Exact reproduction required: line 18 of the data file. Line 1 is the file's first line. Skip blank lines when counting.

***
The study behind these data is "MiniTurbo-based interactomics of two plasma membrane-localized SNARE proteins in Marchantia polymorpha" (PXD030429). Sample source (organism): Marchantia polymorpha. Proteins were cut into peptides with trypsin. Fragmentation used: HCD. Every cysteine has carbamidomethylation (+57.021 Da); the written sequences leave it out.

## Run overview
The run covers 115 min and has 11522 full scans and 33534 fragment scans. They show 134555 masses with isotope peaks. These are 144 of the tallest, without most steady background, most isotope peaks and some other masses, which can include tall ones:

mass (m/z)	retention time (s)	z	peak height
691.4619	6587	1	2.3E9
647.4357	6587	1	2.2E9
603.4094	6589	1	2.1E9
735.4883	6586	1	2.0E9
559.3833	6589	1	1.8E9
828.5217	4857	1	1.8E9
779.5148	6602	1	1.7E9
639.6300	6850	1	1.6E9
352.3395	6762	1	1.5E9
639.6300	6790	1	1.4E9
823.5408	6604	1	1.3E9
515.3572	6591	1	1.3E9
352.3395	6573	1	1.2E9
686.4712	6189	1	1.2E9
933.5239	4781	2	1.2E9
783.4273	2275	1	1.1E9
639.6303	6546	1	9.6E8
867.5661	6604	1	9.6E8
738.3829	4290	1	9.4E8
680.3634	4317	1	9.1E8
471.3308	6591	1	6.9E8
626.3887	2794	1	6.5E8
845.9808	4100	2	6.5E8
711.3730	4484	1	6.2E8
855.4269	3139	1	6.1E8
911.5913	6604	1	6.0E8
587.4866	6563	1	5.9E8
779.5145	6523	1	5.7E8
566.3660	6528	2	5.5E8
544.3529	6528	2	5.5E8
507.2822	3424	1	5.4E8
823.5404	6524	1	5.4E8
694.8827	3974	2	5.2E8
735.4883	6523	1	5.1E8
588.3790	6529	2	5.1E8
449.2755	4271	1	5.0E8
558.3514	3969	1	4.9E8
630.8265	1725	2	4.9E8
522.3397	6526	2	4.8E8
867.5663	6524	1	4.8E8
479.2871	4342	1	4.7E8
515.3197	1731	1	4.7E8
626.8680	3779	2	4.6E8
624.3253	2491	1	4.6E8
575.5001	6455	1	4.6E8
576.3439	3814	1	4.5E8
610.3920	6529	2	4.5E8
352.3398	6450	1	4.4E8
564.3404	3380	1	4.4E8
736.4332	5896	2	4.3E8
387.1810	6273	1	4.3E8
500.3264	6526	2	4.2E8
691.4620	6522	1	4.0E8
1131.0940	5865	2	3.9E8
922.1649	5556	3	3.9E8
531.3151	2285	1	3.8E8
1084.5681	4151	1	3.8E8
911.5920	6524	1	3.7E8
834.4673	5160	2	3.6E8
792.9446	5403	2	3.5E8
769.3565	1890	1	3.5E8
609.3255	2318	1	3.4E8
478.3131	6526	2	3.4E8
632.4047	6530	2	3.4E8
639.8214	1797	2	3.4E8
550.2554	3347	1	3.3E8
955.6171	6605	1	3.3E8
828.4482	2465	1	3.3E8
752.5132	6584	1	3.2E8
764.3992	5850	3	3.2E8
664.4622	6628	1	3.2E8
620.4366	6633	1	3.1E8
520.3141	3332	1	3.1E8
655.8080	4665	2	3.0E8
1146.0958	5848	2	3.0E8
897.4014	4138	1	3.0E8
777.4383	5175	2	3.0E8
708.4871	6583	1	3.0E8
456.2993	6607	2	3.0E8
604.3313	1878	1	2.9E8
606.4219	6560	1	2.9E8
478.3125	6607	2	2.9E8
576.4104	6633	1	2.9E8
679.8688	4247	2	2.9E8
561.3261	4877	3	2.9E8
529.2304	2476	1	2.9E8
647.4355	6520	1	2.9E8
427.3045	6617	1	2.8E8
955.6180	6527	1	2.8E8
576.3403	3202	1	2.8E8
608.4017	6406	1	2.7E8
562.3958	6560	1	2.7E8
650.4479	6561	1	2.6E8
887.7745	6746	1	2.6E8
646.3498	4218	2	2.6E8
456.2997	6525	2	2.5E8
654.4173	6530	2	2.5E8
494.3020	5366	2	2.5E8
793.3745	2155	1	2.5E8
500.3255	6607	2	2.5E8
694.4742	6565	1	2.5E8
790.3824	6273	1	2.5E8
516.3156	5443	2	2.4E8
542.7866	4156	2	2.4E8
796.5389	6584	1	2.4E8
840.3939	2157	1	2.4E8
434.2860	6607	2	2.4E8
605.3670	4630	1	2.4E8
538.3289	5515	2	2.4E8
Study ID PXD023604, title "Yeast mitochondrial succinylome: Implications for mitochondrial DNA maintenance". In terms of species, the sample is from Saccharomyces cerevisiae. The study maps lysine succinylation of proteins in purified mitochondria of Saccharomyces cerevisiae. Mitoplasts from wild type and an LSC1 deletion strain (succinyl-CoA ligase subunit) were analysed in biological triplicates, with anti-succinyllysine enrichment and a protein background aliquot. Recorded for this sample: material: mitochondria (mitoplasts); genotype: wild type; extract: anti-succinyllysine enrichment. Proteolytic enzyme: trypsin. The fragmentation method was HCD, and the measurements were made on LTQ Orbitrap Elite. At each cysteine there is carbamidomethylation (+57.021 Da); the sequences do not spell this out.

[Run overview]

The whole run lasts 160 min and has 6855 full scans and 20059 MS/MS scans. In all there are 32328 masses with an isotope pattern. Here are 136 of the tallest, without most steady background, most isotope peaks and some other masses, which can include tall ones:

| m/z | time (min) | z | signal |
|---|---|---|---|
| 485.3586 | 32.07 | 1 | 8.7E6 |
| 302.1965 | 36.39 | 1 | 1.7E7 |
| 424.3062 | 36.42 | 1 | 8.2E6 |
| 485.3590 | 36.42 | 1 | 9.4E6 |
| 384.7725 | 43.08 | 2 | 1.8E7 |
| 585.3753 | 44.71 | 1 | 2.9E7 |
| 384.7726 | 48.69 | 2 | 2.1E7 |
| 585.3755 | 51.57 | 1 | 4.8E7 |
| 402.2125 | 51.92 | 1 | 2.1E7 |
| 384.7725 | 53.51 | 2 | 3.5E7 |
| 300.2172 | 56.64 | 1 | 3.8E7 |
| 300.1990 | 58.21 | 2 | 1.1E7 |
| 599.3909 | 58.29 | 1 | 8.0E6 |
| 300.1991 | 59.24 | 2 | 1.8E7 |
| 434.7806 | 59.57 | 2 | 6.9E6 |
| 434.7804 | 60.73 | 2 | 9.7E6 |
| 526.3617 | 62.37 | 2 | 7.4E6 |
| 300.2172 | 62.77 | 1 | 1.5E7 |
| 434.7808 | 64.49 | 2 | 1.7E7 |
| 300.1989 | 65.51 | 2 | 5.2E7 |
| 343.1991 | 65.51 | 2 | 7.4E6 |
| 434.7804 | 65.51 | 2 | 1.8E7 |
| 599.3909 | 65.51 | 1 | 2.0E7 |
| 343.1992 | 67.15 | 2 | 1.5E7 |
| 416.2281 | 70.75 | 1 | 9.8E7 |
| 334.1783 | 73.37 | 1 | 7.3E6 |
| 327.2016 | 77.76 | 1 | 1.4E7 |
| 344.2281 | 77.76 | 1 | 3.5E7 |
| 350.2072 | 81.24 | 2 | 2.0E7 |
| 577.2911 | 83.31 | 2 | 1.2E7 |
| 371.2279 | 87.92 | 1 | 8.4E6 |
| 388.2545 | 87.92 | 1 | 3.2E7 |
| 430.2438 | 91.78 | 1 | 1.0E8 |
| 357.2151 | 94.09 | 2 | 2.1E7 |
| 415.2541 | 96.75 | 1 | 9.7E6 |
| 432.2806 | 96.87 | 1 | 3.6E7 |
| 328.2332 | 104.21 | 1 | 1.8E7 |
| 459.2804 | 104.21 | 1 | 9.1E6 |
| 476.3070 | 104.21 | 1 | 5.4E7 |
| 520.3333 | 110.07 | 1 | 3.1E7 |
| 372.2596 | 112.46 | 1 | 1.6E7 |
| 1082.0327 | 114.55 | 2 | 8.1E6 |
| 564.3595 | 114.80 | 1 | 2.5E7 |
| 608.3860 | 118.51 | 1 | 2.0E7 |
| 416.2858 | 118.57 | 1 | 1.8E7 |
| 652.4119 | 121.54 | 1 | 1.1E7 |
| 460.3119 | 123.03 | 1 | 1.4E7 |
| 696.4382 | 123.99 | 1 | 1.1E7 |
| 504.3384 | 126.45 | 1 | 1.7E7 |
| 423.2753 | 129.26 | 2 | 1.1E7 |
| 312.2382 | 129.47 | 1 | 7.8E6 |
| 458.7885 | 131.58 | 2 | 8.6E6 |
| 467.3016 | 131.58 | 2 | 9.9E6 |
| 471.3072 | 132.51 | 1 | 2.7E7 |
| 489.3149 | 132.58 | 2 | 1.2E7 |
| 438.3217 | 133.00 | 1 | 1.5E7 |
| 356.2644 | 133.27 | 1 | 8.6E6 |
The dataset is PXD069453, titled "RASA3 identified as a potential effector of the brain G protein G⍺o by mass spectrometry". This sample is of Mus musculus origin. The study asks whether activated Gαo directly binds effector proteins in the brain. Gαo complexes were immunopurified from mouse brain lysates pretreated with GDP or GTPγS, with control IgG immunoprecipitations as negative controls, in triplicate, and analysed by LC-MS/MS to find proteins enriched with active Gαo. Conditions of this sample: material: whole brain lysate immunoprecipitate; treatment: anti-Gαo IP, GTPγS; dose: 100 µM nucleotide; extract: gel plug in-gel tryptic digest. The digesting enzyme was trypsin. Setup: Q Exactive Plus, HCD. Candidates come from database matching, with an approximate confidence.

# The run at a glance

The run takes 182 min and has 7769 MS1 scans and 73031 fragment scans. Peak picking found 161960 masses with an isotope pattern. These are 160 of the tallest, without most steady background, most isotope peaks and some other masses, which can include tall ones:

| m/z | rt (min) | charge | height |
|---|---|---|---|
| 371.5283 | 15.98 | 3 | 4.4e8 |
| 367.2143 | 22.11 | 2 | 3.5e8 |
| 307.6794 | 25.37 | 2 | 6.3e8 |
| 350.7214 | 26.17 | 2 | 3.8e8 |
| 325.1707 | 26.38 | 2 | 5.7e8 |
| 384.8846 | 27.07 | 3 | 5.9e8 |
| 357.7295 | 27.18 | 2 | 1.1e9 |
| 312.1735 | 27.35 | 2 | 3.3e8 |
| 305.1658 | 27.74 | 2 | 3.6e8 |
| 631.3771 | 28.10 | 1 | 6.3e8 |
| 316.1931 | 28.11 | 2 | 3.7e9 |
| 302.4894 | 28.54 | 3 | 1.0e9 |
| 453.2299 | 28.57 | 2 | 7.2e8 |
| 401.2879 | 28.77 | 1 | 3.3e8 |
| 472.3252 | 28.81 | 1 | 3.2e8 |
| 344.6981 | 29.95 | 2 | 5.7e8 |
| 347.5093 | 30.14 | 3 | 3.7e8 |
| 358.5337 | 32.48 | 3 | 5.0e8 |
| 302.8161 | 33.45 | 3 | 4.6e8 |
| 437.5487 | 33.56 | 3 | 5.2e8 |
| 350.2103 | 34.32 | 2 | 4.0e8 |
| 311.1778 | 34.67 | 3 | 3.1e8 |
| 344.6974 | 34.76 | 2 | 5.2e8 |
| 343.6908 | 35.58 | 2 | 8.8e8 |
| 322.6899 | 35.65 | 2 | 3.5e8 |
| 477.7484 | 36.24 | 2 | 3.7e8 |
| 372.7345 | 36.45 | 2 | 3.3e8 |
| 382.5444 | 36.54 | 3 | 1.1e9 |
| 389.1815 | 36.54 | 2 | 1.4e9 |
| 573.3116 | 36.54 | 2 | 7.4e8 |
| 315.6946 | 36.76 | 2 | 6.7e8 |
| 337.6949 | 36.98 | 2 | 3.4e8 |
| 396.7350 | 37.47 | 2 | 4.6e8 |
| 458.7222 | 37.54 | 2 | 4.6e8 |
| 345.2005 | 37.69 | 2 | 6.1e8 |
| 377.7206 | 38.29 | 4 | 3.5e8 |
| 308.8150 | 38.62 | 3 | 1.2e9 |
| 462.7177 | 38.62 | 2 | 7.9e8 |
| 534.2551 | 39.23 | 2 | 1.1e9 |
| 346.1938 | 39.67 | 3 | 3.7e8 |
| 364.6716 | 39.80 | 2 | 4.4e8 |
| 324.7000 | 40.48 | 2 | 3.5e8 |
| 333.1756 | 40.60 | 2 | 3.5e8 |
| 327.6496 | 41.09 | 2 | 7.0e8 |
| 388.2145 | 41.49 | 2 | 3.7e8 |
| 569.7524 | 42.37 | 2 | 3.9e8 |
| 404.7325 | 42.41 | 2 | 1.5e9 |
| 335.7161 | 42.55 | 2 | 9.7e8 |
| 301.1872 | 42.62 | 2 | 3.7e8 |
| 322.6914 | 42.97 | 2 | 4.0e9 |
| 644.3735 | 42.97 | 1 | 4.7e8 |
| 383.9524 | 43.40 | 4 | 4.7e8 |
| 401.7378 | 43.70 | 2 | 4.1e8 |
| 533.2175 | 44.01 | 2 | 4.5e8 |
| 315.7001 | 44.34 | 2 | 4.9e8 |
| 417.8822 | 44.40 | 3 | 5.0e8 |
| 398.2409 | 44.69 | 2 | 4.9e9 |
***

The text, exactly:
686.4712	6189	1	1.2E9